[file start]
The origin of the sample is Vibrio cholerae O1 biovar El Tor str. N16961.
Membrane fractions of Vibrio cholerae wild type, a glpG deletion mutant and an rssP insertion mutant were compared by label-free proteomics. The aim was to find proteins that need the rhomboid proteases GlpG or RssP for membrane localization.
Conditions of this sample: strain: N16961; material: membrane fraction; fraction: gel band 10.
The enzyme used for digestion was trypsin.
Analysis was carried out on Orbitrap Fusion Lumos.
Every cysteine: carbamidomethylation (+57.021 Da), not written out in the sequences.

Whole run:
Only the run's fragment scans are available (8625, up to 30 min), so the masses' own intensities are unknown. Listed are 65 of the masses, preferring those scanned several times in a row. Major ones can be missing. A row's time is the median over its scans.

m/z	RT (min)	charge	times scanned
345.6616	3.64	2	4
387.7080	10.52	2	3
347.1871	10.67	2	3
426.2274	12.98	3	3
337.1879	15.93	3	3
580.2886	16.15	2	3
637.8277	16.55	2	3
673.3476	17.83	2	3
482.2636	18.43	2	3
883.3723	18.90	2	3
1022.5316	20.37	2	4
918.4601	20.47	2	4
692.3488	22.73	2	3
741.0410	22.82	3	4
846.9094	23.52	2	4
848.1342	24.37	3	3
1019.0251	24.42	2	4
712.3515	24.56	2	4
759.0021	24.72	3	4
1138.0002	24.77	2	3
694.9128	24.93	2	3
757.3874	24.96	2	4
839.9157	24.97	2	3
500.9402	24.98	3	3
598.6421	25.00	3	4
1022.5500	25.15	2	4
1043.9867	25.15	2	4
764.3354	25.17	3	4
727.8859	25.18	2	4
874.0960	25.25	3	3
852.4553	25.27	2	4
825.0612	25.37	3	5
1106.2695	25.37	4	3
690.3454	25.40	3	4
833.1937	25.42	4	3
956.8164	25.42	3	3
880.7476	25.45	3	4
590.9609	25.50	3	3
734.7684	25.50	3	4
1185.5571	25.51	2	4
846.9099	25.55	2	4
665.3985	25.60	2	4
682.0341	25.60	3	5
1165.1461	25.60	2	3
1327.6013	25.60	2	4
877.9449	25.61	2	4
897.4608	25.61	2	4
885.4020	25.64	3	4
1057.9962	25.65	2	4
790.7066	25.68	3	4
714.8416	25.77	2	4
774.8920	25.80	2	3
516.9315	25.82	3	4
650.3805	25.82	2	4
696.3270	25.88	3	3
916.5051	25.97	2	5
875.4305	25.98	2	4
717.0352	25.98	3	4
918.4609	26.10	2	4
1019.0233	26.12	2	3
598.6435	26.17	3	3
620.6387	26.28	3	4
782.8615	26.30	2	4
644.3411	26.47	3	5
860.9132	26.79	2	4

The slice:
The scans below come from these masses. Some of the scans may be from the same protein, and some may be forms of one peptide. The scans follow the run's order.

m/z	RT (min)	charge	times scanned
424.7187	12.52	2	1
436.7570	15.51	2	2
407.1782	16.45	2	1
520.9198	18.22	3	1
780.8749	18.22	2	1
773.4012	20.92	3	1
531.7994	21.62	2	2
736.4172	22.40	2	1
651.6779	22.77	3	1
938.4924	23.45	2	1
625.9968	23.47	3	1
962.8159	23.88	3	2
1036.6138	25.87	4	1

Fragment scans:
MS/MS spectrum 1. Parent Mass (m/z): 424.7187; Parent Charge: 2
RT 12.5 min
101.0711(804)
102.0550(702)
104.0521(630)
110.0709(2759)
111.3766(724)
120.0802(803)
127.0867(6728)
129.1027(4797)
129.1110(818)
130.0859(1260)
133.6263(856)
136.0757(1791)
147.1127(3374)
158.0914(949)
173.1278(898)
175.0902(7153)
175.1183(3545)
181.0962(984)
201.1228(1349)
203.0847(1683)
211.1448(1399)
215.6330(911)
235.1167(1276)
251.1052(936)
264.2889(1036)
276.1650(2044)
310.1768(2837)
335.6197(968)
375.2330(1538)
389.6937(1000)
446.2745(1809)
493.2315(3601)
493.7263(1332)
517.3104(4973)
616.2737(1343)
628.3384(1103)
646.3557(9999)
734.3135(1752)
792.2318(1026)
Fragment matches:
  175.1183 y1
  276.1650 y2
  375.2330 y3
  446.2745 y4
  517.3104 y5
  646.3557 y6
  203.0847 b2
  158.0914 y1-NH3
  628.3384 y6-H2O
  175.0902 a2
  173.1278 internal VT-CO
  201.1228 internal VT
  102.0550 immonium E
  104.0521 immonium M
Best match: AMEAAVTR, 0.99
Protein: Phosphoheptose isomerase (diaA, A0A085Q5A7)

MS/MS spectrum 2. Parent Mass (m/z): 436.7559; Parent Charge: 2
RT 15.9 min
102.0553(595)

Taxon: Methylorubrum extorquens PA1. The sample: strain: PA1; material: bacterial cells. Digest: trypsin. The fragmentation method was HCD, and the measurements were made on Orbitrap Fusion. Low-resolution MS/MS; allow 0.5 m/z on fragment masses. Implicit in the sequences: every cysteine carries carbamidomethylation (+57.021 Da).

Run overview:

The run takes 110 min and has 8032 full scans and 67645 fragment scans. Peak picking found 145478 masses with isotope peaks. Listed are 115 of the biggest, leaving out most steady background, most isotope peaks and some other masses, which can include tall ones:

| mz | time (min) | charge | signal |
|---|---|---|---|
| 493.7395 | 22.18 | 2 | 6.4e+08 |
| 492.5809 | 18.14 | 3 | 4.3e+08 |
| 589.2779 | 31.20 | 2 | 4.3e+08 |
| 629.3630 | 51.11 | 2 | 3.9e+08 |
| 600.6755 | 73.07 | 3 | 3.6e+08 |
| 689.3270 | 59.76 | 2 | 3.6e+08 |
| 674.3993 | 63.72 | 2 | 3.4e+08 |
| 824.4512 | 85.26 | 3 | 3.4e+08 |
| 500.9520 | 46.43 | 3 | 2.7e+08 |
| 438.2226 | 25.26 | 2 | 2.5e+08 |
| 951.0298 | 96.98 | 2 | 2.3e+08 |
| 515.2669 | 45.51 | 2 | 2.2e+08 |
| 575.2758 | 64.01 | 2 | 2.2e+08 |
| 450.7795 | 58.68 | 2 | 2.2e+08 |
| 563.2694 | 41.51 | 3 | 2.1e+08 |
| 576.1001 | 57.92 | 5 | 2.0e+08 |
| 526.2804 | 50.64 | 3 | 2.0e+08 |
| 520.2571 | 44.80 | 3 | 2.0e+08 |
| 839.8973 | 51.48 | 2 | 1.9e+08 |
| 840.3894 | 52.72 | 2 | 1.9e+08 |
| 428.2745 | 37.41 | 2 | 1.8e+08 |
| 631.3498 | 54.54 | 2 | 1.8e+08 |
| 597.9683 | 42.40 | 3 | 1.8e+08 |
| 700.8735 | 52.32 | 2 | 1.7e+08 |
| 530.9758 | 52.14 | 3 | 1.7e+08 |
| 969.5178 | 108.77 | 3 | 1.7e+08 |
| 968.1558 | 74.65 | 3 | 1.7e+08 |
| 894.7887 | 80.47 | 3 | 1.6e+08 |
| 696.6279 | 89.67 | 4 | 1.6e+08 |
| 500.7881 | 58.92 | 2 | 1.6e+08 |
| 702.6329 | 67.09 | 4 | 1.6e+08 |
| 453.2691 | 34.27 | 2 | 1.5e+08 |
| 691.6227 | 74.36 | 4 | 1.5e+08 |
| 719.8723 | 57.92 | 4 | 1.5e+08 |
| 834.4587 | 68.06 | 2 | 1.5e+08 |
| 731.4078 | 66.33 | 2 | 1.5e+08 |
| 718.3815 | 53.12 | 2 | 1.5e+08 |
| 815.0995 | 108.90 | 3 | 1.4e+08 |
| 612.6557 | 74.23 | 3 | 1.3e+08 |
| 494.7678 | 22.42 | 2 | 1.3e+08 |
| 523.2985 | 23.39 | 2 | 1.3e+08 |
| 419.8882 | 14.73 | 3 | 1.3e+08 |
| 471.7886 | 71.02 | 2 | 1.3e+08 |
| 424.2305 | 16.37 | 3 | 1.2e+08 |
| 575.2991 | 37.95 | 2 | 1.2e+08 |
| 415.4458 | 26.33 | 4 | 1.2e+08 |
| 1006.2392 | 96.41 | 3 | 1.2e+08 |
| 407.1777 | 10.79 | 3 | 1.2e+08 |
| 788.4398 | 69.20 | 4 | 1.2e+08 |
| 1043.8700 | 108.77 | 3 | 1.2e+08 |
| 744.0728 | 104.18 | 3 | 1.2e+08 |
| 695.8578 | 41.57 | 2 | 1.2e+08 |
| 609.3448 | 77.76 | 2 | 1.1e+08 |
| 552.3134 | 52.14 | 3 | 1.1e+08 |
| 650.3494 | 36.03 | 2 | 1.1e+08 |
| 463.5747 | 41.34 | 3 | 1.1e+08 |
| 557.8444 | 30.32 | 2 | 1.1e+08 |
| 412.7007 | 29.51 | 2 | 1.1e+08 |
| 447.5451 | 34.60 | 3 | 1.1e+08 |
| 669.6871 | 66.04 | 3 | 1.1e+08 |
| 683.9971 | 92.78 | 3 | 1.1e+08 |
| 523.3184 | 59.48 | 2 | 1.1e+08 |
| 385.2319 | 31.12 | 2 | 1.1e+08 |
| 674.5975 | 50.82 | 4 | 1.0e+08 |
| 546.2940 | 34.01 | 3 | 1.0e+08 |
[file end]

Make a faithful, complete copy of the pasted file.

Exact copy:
The origin of the sample is Vibrio cholerae O1 biovar El Tor str. N16961.
Membrane fractions of Vibrio cholerae wild type, a glpG deletion mutant and an rssP insertion mutant were compared by label-free proteomics. The aim was to find proteins that need the rhomboid proteases GlpG or RssP for membrane localization.
Conditions of this sample: strain: N16961; material: membrane fraction; fraction: gel band 10.
The enzyme used for digestion was trypsin.
Analysis was carried out on Orbitrap Fusion Lumos.
Every cysteine: carbamidomethylation (+57.021 Da), not written out in the sequences.

Whole run:
Only the run's fragment scans are available (8625, up to 30 min), so the masses' own intensities are unknown. Listed are 65 of the masses, preferring those scanned several times in a row. Major ones can be missing. A row's time is the median over its scans.

m/z	RT (min)	charge	times scanned
345.6616	3.64	2	4
387.7080	10.52	2	3
347.1871	10.67	2	3
426.2274	12.98	3	3
337.1879	15.93	3	3
580.2886	16.15	2	3
637.8277	16.55	2	3
673.3476	17.83	2	3
482.2636	18.43	2	3
883.3723	18.90	2	3
1022.5316	20.37	2	4
918.4601	20.47	2	4
692.3488	22.73	2	3
741.0410	22.82	3	4
846.9094	23.52	2	4
848.1342	24.37	3	3
1019.0251	24.42	2	4
712.3515	24.56	2	4
759.0021	24.72	3	4
1138.0002	24.77	2	3
694.9128	24.93	2	3
757.3874	24.96	2	4
839.9157	24.97	2	3
500.9402	24.98	3	3
598.6421	25.00	3	4
1022.5500	25.15	2	4
1043.9867	25.15	2	4
764.3354	25.17	3	4
727.8859	25.18	2	4
874.0960	25.25	3	3
852.4553	25.27	2	4
825.0612	25.37	3	5
1106.2695	25.37	4	3
690.3454	25.40	3	4
833.1937	25.42	4	3
956.8164	25.42	3	3
880.7476	25.45	3	4
590.9609	25.50	3	3
734.7684	25.50	3	4
1185.5571	25.51	2	4
846.9099	25.55	2	4
665.3985	25.60	2	4
682.0341	25.60	3	5
1165.1461	25.60	2	3
1327.6013	25.60	2	4
877.9449	25.61	2	4
897.4608	25.61	2	4
885.4020	25.64	3	4
1057.9962	25.65	2	4
790.7066	25.68	3	4
714.8416	25.77	2	4
774.8920	25.80	2	3
516.9315	25.82	3	4
650.3805	25.82	2	4
696.3270	25.88	3	3
916.5051	25.97	2	5
875.4305	25.98	2	4
717.0352	25.98	3	4
918.4609	26.10	2	4
1019.0233	26.12	2	3
598.6435	26.17	3	3
620.6387	26.28	3	4
782.8615	26.30	2	4
644.3411	26.47	3	5
860.9132	26.79	2	4

The slice:
The scans below come from these masses. Some of the scans may be from the same protein, and some may be forms of one peptide. The scans follow the run's order.

m/z	RT (min)	charge	times scanned
424.7187	12.52	2	1
436.7570	15.51	2	2
407.1782	16.45	2	1
520.9198	18.22	3	1
780.8749	18.22	2	1
773.4012	20.92	3	1
531.7994	21.62	2	2
736.4172	22.40	2	1
651.6779	22.77	3	1
938.4924	23.45	2	1
625.9968	23.47	3	1
962.8159	23.88	3	2
1036.6138	25.87	4	1

Fragment scans:
MS/MS spectrum 1. Parent Mass (m/z): 424.7187; Parent Charge: 2
RT 12.5 min
101.0711(804)
102.0550(702)
104.0521(630)
110.0709(2759)
111.3766(724)
120.0802(803)
127.0867(6728)
129.1027(4797)
129.1110(818)
130.0859(1260)
133.6263(856)
136.0757(1791)
147.1127(3374)
158.0914(949)
173.1278(898)
175.0902(7153)
175.1183(3545)
181.0962(984)
201.1228(1349)
203.0847(1683)
211.1448(1399)
215.6330(911)
235.1167(1276)
251.1052(936)
264.2889(1036)
276.1650(2044)
310.1768(2837)
335.6197(968)
375.2330(1538)
389.6937(1000)
446.2745(1809)
493.2315(3601)
493.7263(1332)
517.3104(4973)
616.2737(1343)
628.3384(1103)
646.3557(9999)
734.3135(1752)
792.2318(1026)
Fragment matches:
  175.1183 y1
  276.1650 y2
  375.2330 y3
  446.2745 y4
  517.3104 y5
  646.3557 y6
  203.0847 b2
  158.0914 y1-NH3
  628.3384 y6-H2O
  175.0902 a2
  173.1278 internal VT-CO
  201.1228 internal VT
  102.0550 immonium E
  104.0521 immonium M
Best match: AMEAAVTR, 0.99
Protein: Phosphoheptose isomerase (diaA, A0A085Q5A7)

MS/MS spectrum 2. Parent Mass (m/z): 436.7559; Parent Charge: 2
RT 15.9 min
102.0553(595)

Taxon: Methylorubrum extorquens PA1. The sample: strain: PA1; material: bacterial cells. Digest: trypsin. The fragmentation method was HCD, and the measurements were made on Orbitrap Fusion. Low-resolution MS/MS; allow 0.5 m/z on fragment masses. Implicit in the sequences: every cysteine carries carbamidomethylation (+57.021 Da).

Run overview:

The run takes 110 min and has 8032 full scans and 67645 fragment scans. Peak picking found 145478 masses with isotope peaks. Listed are 115 of the biggest, leaving out most steady background, most isotope peaks and some other masses, which can include tall ones:

| mz | time (min) | charge | signal |
|---|---|---|---|
| 493.7395 | 22.18 | 2 | 6.4e+08 |
| 492.5809 | 18.14 | 3 | 4.3e+08 |
| 589.2779 | 31.20 | 2 | 4.3e+08 |
| 629.3630 | 51.11 | 2 | 3.9e+08 |
| 600.6755 | 73.07 | 3 | 3.6e+08 |
| 689.3270 | 59.76 | 2 | 3.6e+08 |
| 674.3993 | 63.72 | 2 | 3.4e+08 |
| 824.4512 | 85.26 | 3 | 3.4e+08 |
| 500.9520 | 46.43 | 3 | 2.7e+08 |
| 438.2226 | 25.26 | 2 | 2.5e+08 |
| 951.0298 | 96.98 | 2 | 2.3e+08 |
| 515.2669 | 45.51 | 2 | 2.2e+08 |
| 575.2758 | 64.01 | 2 | 2.2e+08 |
| 450.7795 | 58.68 | 2 | 2.2e+08 |
| 563.2694 | 41.51 | 3 | 2.1e+08 |
| 576.1001 | 57.92 | 5 | 2.0e+08 |
| 526.2804 | 50.64 | 3 | 2.0e+08 |
| 520.2571 | 44.80 | 3 | 2.0e+08 |
| 839.8973 | 51.48 | 2 | 1.9e+08 |
| 840.3894 | 52.72 | 2 | 1.9e+08 |
| 428.2745 | 37.41 | 2 | 1.8e+08 |
| 631.3498 | 54.54 | 2 | 1.8e+08 |
| 597.9683 | 42.40 | 3 | 1.8e+08 |
| 700.8735 | 52.32 | 2 | 1.7e+08 |
| 530.9758 | 52.14 | 3 | 1.7e+08 |
| 969.5178 | 108.77 | 3 | 1.7e+08 |
| 968.1558 | 74.65 | 3 | 1.7e+08 |
| 894.7887 | 80.47 | 3 | 1.6e+08 |
| 696.6279 | 89.67 | 4 | 1.6e+08 |
| 500.7881 | 58.92 | 2 | 1.6e+08 |
| 702.6329 | 67.09 | 4 | 1.6e+08 |
| 453.2691 | 34.27 | 2 | 1.5e+08 |
| 691.6227 | 74.36 | 4 | 1.5e+08 |
| 719.8723 | 57.92 | 4 | 1.5e+08 |
| 834.4587 | 68.06 | 2 | 1.5e+08 |
| 731.4078 | 66.33 | 2 | 1.5e+08 |
| 718.3815 | 53.12 | 2 | 1.5e+08 |
| 815.0995 | 108.90 | 3 | 1.4e+08 |
| 612.6557 | 74.23 | 3 | 1.3e+08 |
| 494.7678 | 22.42 | 2 | 1.3e+08 |
| 523.2985 | 23.39 | 2 | 1.3e+08 |
| 419.8882 | 14.73 | 3 | 1.3e+08 |
| 471.7886 | 71.02 | 2 | 1.3e+08 |
| 424.2305 | 16.37 | 3 | 1.2e+08 |
| 575.2991 | 37.95 | 2 | 1.2e+08 |
| 415.4458 | 26.33 | 4 | 1.2e+08 |
| 1006.2392 | 96.41 | 3 | 1.2e+08 |
| 407.1777 | 10.79 | 3 | 1.2e+08 |
| 788.4398 | 69.20 | 4 | 1.2e+08 |
| 1043.8700 | 108.77 | 3 | 1.2e+08 |
| 744.0728 | 104.18 | 3 | 1.2e+08 |
| 695.8578 | 41.57 | 2 | 1.2e+08 |
| 609.3448 | 77.76 | 2 | 1.1e+08 |
| 552.3134 | 52.14 | 3 | 1.1e+08 |
| 650.3494 | 36.03 | 2 | 1.1e+08 |
| 463.5747 | 41.34 | 3 | 1.1e+08 |
| 557.8444 | 30.32 | 2 | 1.1e+08 |
| 412.7007 | 29.51 | 2 | 1.1e+08 |
| 447.5451 | 34.60 | 3 | 1.1e+08 |
| 669.6871 | 66.04 | 3 | 1.1e+08 |
| 683.9971 | 92.78 | 3 | 1.1e+08 |
| 523.3184 | 59.48 | 2 | 1.1e+08 |
| 385.2319 | 31.12 | 2 | 1.1e+08 |
| 674.5975 | 50.82 | 4 | 1.0e+08 |
| 546.2940 | 34.01 | 3 | 1.0e+08 |